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I would like to ask you for clarification, if the usage of the when clause is correct in the second conditional.

In one book I found the sentence:

When the factory came online in 1990, he would control the best factory in the world.

The first part of the sentence - When the factory came online in 1990 - never happened.

Is the when clause correctly used instead of an if clause?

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Without knowing the context, it seems to me that this sentence is more an example of reported thought than the conditional. I assume that the author of the book was writing about the time before 1990, when the manufacturer had a firm plan for his factory to go online in that year.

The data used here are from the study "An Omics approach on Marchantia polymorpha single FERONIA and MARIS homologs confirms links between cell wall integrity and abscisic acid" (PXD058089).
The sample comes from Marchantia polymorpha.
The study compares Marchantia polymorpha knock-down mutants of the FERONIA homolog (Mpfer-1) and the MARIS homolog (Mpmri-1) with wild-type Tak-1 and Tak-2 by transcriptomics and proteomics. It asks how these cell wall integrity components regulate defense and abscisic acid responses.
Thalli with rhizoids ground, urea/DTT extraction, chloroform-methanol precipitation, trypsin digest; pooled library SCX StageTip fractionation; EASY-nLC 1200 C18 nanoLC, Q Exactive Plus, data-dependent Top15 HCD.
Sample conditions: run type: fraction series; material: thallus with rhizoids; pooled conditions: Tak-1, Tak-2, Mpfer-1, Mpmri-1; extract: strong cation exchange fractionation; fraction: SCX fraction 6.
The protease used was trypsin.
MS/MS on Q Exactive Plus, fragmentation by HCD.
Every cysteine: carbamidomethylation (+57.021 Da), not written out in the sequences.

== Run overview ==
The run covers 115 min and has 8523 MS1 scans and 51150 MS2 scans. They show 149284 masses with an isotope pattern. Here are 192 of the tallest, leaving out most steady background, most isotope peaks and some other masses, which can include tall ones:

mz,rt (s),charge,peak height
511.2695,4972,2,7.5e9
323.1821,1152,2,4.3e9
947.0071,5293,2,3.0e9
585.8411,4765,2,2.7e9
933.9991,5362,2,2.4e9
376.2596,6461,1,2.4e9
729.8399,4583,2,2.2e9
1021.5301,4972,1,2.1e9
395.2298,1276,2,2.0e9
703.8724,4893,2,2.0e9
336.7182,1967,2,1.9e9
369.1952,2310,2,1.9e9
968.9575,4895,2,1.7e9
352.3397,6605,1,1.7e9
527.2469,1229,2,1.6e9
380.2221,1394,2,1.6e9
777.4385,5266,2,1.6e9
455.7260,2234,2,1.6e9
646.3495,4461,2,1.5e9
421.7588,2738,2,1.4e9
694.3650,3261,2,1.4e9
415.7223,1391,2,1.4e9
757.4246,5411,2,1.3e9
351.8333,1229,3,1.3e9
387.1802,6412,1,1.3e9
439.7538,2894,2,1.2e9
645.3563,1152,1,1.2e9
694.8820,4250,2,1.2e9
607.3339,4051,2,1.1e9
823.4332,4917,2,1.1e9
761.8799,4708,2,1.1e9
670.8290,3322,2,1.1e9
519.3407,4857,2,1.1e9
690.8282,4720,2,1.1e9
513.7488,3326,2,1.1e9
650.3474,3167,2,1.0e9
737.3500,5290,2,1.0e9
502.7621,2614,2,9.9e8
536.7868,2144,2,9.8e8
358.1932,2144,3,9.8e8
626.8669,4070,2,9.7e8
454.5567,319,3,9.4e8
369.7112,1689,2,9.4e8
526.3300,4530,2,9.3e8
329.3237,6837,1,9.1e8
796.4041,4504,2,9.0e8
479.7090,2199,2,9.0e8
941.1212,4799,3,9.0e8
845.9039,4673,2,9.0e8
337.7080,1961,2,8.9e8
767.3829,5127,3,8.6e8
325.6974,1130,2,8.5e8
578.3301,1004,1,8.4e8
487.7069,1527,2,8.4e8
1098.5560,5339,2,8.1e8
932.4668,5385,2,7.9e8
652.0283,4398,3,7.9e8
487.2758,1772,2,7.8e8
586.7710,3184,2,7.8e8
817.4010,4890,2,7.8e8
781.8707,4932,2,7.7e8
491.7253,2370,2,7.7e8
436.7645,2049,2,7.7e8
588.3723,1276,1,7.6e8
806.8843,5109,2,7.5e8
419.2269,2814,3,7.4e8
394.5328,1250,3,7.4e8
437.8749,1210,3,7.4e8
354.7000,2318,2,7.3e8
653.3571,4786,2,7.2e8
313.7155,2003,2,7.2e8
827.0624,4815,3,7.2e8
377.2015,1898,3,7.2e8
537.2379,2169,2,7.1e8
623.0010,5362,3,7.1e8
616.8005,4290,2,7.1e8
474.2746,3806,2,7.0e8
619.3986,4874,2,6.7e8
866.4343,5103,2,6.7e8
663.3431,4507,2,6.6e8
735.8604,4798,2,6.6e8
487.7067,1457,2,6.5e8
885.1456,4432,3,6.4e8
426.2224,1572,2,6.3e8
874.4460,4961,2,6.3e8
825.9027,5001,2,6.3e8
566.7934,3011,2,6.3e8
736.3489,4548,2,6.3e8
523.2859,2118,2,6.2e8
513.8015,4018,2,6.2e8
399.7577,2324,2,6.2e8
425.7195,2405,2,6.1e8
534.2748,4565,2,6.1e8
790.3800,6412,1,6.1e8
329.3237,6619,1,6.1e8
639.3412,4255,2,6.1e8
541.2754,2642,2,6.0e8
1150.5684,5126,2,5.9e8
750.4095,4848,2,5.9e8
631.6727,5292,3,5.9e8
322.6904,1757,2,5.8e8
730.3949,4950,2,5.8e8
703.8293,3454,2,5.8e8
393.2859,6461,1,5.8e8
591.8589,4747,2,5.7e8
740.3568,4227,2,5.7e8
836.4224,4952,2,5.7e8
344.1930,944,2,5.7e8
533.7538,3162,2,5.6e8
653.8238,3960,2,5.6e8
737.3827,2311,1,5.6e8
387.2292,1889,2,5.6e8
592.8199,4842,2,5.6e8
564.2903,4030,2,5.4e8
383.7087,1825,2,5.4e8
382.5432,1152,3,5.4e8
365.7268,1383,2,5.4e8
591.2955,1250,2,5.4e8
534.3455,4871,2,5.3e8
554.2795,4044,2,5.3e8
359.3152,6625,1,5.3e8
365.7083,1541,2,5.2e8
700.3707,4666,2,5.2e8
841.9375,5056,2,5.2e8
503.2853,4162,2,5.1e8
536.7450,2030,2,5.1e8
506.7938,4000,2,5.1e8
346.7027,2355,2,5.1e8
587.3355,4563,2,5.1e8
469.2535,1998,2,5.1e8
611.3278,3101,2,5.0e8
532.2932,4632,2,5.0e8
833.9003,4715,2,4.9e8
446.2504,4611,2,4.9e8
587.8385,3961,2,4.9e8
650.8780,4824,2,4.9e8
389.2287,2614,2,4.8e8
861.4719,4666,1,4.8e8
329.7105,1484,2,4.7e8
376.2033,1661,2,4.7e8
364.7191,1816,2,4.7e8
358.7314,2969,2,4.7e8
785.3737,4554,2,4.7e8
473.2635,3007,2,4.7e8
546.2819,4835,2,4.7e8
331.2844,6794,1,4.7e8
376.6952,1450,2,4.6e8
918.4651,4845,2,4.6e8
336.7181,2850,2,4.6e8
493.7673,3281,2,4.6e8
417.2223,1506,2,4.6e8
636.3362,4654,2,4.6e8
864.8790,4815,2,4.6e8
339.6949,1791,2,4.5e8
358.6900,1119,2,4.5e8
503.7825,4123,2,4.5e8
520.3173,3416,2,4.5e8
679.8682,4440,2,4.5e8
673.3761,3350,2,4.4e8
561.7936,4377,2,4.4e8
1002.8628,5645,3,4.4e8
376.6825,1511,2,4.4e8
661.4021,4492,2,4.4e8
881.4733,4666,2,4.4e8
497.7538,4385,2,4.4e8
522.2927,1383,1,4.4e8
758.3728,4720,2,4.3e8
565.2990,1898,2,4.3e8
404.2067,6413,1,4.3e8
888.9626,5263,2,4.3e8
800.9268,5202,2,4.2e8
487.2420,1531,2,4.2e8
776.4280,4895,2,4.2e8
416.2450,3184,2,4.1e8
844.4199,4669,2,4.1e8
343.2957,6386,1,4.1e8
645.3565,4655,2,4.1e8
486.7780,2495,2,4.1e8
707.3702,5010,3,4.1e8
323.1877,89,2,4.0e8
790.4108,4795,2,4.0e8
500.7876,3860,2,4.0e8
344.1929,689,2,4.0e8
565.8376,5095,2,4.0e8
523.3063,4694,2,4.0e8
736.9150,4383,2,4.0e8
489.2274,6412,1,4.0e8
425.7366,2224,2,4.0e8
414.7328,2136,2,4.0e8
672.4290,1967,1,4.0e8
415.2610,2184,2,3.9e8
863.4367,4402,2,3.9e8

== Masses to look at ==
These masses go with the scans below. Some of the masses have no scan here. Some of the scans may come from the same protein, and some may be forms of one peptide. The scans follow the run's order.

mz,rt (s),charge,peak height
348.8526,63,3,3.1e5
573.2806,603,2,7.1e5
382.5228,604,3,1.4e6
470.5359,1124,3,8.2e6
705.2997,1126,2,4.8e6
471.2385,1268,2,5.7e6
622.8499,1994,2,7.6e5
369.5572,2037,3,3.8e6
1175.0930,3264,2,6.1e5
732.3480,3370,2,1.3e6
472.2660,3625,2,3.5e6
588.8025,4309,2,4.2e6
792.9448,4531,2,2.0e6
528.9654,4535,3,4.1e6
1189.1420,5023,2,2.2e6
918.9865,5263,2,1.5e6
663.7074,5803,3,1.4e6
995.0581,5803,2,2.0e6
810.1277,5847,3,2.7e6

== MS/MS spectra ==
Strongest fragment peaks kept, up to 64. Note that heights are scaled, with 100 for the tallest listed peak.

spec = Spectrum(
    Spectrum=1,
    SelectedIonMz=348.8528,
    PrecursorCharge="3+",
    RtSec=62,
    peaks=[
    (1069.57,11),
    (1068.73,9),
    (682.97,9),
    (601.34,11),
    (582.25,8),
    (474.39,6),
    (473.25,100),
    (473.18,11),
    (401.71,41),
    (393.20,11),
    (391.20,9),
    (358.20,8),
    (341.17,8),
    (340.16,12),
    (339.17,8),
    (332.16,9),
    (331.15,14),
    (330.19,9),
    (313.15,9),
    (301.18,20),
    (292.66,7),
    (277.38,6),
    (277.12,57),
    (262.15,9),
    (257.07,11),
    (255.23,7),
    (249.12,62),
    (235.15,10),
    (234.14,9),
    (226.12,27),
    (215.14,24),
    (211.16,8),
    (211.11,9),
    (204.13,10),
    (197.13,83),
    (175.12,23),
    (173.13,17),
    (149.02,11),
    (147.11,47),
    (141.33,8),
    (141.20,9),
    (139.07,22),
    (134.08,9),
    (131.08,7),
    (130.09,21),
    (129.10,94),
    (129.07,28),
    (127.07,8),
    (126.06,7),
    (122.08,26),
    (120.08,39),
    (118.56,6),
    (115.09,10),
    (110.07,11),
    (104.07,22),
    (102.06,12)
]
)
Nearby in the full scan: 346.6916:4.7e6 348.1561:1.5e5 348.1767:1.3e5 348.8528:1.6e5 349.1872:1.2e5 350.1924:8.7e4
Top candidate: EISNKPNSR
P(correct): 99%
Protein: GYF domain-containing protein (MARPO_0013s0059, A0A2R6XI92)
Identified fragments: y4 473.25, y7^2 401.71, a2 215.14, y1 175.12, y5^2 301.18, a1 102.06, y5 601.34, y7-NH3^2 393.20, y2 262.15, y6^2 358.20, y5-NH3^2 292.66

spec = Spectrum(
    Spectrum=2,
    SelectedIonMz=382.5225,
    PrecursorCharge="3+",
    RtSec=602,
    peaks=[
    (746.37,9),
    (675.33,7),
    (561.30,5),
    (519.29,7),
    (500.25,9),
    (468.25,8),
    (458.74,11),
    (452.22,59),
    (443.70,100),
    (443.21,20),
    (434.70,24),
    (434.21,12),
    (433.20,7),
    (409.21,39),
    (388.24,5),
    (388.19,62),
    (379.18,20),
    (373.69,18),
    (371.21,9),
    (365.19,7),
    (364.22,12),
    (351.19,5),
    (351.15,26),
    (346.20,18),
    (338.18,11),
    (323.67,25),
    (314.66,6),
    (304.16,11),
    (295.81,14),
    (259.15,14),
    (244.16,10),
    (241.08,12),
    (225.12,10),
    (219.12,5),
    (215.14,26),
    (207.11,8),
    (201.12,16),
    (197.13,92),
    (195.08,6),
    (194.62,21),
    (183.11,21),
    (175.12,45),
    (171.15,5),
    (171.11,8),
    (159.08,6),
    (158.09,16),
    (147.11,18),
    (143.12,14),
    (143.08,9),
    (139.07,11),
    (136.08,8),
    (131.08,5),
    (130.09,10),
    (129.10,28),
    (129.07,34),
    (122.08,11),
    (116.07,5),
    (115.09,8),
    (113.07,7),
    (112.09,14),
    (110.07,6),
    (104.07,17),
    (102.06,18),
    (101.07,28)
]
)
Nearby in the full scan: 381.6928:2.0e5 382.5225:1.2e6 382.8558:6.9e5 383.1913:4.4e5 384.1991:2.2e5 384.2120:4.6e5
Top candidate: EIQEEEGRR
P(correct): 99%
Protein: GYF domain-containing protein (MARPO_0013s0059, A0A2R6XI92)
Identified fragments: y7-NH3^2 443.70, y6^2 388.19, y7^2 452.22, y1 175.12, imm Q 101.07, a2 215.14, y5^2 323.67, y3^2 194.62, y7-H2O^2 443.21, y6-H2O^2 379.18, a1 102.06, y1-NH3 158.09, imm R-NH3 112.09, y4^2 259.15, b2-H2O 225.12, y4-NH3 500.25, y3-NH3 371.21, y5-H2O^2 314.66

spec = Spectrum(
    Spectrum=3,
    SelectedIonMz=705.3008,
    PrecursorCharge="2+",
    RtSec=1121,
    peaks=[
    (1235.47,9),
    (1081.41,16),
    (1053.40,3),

The manufacturer's thinking, pre-1990, was:

When the factory comes online in 1990, I will control the best factory in the world.

This thinking was backshifted in its reporting by the author to:

When the factory came online in 1990, he would control the best factory in the world.

A dependent clause starting with if rather than when is also possible. But it would convey a doubt about the realisation of the plan, which the manufacturer presumably did not have.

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  • Or think of it as relative to somebody's belief at the time. For instance, in a novel set entirely in 1985, where the third-person narrative describes a character's thought process: He knew that when the factory came online in 1990, he would control the best factory in the world. – Jason Bassford Aug 7 '19 at 16:19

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